We couldn’t think of anyone’s advice we’d rather take than Miss Jo “Boobs” Weldon, Founder of the New York School of Burlesque and author of The Burlesque Handbook, which is why we’re thrilled to have her as our Burlesque Etiquette contributor! Have a question you’d like Jo to answer? Please title your email “Etiquette- _your issue___” and send to editor [at] PinCurlMag [dot] com and we will send them right over to her!
I run the New York School of Burlesque, and I get input all the time from the instructors who work with me, as well as from other headmistresses like Indigo Blue and Ophelia Flame. I also get some input from students, though not as much as I would like. Certain issues come up repeatedly, and I think you’ll see a trend when you see them all in one place!
Teacher/Student Dos and Don’ts
Instructor to Student
Be grateful when students tell you that you’ve inspired them, but remember that inspiration is your job.
Be honest. Don’t prize being liked over getting your students to do their best. Not telling people when what they’re doing doesn’t work is like stealing their time and money.
Make sure your class conforms to the description that prompted the students to register for the class.
Describe your qualifications and accreditation honestly.
Don’t teach what you haven’t studied. However, it’s okay if you can’t do it, as long as you can teach others to do it.
Don’t impress upon students that your pet peeves are universal standards. While advocating what you believe in, do tell them that your approach is one of many. Encourage them to research. Offer them positive examples to emulate rather than negative examples to avoid.
Don’t allow photographers in the class without students’ permission, or make students who don’t want to have photos taken have a different experience of the class than those who do.
Don’t teach other teachers’ material without permission and attribution. A syllabus is actually copyrightable, as is choreography.
Be forgiving. You used to not get it, either.
Student to Instructor
Don’t try to teach the class. You don’t need to point out every exception to the rule, especially in a class on fundamentals. However, a good instructor will often ask students about their experiences when class time permits.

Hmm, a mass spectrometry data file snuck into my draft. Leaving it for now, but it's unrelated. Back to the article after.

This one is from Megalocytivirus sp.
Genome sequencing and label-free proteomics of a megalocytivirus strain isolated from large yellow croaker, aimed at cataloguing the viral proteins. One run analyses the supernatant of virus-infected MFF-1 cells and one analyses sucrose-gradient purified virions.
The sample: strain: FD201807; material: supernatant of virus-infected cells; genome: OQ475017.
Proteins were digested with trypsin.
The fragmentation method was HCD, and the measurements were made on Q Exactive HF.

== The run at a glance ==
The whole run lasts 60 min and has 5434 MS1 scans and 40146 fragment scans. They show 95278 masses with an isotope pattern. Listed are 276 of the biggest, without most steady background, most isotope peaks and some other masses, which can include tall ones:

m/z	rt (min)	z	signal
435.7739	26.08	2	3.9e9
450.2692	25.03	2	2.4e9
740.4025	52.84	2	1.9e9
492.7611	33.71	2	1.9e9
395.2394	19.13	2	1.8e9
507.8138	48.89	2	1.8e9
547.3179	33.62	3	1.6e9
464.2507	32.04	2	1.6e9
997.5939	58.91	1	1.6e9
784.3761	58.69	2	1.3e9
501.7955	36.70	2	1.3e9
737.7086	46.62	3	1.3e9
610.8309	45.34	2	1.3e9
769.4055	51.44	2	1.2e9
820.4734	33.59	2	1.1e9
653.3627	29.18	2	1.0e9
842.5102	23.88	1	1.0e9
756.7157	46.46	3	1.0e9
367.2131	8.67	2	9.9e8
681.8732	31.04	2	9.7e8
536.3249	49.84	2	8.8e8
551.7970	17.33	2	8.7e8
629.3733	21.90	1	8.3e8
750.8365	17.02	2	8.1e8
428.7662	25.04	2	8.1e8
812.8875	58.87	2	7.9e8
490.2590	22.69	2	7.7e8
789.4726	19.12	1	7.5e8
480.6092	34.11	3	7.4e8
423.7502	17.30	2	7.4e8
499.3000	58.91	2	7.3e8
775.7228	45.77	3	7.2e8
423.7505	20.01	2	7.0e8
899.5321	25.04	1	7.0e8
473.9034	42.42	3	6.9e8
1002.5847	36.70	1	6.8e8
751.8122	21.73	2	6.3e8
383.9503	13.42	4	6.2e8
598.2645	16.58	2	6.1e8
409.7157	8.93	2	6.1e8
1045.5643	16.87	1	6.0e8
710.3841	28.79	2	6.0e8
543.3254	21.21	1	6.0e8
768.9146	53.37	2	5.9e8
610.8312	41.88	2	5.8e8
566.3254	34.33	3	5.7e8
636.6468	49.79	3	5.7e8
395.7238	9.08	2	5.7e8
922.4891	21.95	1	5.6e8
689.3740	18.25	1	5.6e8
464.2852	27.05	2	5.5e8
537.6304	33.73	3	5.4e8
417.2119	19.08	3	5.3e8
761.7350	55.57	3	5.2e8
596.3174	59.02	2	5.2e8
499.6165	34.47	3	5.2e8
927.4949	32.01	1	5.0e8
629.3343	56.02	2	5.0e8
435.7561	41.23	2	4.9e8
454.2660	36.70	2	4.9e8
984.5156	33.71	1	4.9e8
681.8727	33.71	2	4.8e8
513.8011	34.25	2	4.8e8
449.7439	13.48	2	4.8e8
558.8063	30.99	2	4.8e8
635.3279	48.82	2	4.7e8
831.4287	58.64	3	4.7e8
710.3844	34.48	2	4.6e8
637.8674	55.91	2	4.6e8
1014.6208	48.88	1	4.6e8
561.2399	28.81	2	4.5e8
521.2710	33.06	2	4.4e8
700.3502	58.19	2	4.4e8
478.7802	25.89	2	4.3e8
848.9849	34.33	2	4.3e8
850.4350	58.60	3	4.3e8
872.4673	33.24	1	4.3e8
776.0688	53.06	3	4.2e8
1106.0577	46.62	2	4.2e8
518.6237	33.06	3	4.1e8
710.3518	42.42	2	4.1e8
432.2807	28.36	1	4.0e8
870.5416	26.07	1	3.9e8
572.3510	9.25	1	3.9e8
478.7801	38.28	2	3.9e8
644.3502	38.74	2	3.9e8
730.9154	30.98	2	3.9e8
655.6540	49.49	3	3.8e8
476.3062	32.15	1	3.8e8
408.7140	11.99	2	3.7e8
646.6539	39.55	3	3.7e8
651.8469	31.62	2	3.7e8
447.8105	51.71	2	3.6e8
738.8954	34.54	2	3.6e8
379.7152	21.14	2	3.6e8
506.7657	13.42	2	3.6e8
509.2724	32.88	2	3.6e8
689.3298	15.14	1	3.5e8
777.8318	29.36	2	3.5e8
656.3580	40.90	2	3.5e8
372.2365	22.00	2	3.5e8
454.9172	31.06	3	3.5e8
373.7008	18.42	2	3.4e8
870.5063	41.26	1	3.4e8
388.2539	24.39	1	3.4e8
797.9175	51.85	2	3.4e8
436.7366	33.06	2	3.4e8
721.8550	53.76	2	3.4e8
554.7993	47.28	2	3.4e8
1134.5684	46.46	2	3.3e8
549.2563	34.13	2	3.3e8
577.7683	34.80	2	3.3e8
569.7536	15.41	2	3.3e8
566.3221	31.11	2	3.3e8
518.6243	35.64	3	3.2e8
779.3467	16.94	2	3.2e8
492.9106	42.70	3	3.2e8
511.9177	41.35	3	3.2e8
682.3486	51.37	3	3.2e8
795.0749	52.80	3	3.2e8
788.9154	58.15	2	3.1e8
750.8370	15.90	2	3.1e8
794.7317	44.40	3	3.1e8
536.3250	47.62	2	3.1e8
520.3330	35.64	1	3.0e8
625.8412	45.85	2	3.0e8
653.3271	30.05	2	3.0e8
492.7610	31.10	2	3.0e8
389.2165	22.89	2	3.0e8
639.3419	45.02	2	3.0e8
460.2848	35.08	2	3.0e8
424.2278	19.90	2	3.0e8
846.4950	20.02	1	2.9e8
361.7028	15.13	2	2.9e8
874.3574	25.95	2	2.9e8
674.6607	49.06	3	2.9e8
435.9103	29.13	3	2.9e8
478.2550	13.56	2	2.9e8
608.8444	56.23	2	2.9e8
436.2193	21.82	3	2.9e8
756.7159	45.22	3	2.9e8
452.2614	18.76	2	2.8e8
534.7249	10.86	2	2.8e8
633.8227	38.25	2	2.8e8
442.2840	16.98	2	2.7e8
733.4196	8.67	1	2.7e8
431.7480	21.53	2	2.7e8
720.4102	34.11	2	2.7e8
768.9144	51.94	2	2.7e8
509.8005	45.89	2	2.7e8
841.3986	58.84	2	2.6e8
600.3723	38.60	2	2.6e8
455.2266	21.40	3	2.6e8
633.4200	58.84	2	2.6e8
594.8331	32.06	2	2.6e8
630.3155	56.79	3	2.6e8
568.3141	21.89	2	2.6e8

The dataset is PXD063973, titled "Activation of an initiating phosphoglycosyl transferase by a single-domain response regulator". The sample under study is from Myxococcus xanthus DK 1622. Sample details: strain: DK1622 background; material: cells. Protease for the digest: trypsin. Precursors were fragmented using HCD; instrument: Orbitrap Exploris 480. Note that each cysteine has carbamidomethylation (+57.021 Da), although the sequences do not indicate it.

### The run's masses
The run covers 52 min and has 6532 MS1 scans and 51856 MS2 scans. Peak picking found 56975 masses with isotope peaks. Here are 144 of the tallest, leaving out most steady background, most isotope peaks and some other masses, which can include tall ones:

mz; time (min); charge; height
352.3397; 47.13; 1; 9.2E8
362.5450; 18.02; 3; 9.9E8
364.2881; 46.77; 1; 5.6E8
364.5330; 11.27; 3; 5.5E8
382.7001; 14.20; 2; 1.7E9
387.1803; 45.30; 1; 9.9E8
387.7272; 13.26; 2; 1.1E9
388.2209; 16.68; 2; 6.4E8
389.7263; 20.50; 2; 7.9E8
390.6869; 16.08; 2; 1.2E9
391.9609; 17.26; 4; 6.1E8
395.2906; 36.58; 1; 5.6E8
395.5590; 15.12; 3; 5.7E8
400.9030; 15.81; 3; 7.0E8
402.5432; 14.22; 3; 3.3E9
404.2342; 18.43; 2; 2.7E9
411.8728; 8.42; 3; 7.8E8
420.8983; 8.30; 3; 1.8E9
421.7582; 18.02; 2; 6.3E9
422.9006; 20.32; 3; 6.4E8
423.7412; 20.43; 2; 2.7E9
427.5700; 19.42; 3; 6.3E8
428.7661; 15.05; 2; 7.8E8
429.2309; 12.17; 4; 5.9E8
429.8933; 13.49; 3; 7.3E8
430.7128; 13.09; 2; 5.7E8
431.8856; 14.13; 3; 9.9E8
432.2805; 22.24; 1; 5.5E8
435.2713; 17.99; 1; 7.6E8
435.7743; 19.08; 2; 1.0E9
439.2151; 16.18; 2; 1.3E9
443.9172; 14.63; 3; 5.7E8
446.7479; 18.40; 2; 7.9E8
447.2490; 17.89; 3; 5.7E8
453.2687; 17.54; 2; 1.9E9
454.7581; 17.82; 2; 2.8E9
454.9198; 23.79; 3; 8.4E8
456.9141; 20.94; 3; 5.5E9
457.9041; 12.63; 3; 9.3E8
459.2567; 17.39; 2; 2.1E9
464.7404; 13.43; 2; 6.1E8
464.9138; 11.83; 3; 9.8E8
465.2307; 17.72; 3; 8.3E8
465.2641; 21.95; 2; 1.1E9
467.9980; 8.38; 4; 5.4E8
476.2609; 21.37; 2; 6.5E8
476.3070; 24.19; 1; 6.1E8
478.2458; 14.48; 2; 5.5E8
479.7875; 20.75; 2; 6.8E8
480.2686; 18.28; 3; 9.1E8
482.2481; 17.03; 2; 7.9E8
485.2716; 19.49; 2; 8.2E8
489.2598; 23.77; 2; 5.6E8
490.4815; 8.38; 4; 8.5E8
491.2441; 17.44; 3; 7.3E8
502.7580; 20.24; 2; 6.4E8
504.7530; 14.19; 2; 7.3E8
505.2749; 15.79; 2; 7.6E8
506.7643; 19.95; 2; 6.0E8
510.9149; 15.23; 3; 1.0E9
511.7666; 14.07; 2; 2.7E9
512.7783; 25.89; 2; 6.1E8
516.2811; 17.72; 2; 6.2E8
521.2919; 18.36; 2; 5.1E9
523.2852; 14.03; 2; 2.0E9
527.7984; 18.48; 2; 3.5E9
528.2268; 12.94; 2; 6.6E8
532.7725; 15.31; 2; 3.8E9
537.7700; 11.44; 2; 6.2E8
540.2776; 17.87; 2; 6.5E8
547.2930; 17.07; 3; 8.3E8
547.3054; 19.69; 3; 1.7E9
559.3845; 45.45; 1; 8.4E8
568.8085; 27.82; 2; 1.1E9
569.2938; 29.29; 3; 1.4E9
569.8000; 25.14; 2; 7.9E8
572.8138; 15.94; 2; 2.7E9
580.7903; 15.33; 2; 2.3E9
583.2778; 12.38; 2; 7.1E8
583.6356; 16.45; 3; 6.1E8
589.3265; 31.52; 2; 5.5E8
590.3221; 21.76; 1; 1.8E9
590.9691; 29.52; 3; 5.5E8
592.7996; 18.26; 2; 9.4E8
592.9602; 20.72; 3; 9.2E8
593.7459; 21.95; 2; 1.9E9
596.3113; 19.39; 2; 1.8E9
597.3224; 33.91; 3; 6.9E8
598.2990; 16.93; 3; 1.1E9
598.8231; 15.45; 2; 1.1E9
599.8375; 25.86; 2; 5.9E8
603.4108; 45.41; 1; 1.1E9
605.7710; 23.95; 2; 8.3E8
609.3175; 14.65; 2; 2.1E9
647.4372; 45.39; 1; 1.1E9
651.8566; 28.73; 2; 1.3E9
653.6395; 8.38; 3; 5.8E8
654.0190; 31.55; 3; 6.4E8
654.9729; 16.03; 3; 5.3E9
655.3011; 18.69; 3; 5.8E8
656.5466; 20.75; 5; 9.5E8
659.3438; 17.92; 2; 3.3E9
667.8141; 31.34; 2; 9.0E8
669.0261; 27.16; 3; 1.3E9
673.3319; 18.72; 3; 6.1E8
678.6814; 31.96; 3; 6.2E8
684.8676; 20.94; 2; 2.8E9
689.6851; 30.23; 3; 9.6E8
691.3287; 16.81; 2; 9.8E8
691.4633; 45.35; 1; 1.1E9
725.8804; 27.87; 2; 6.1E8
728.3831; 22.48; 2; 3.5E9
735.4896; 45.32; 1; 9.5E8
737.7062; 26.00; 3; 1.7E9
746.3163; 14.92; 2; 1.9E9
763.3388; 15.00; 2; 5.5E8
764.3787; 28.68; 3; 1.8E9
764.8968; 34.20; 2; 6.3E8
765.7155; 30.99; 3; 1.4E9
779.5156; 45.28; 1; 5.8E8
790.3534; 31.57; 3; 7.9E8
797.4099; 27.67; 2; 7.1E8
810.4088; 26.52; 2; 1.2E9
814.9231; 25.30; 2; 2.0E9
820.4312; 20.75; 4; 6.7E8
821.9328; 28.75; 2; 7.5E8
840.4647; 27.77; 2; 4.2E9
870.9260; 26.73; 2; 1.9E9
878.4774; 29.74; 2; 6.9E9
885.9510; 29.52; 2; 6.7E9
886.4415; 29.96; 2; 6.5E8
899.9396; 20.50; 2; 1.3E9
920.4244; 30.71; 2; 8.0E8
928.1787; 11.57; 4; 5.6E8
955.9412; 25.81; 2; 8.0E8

Be on time, or if late, be quiet when entering, and don’t ask to be caught up on other students’ time.
Don’t argue with the payment policy. It was there when you paid, and it’s there to protect the livelihood of the instructors. Most folks will make an exception for a death in the family, but it’s not your school’s fault if you missed the bus.
Don’t ask questions without checking the website first. Everybody in the world gets too much email already.
Tell the instructor if you have a problem, not the other students.
Read the class description carefully and don’t be surprised the class conforms to the description.
If you already knew what the teacher told you, learn from watching the other students in the class learn it.
Give feedback when asked, and offer it when it may be appropriate. Not only is it valuable for the instructors, but it benefits the students who come after you and the burlesque community as a whole.
Don’t teach other teachers’ material without permission and attribution. A syllabus is actually copyrightable, as is choreography. Yes, I’m saying this to both instructors and students.
Be forgiving. Teachers, like performers, occasionally have off days.
Here’s the New York School of Burlesque’s mission statement: “The New York School of Burlesque has worked with Burlycon, Coney Island USA, Tease-O-Rama, and The Burlesque Hall of Fame. These associations inform our aesthetic, our educational approach, and our values.
The essential mission of NYSB is to provide both unique and fundamental classes taught by experienced performers. We strive to promote diversity in performance styles and so present instructors with different interpretations of burlesque. We want to promote instructors who teach both locally and worldwide. We want to provide classes for a variety of student interests: for fun, for fitness, or for preparing to perform. We believe in glamour that is bursting with intelligence. We believe that studying the history of burlesque is an essential component in creating burlesque with depth and character. We believe in the originality that can come from both experience and inexperience. We respect those performers who came before us, those with whom we now work, and those who will come after us. We respect performers who see things our way and performers with different goals and approaches. We believe in asking challenging questions of ourselves and others. We believe in being open to approaches and history beyond our own easily accessible realm. We believe in self-expression and audience appreciation. We believe in the excellence that develops from study and repetition as well as the excitement that comes from experimentation without guarantee of success. We believed in both seasoned and emerging performers. We believe in entertainment for its own sake, as well as for its ability to change the world.”
As I’m clearly invested in this, I look forward to getting more insight from comments on this article! This is part of a bigger project in which I’m hoping to learn what benefits performers and producers feel burlesque classes provide, as well as what responsibilities members of the burlesque community would like burlesque instructors to assume. If you have suggestions, you can email me at firstname.lastname@example.org.
Want to see more of Jo’s etiquette columns? Check out: These Children That You Spit On: Established Performer to New Performer Etiquette, Stage Kitten Etiquette, Making Introductions: Emcee Etiquette, Photos & Pasties, How to Annoy Producers, How to Annoy Performers, I’m Just Saying, Headliner Etiquette – Part 1, Social Media Etiquette for Nearly Naked People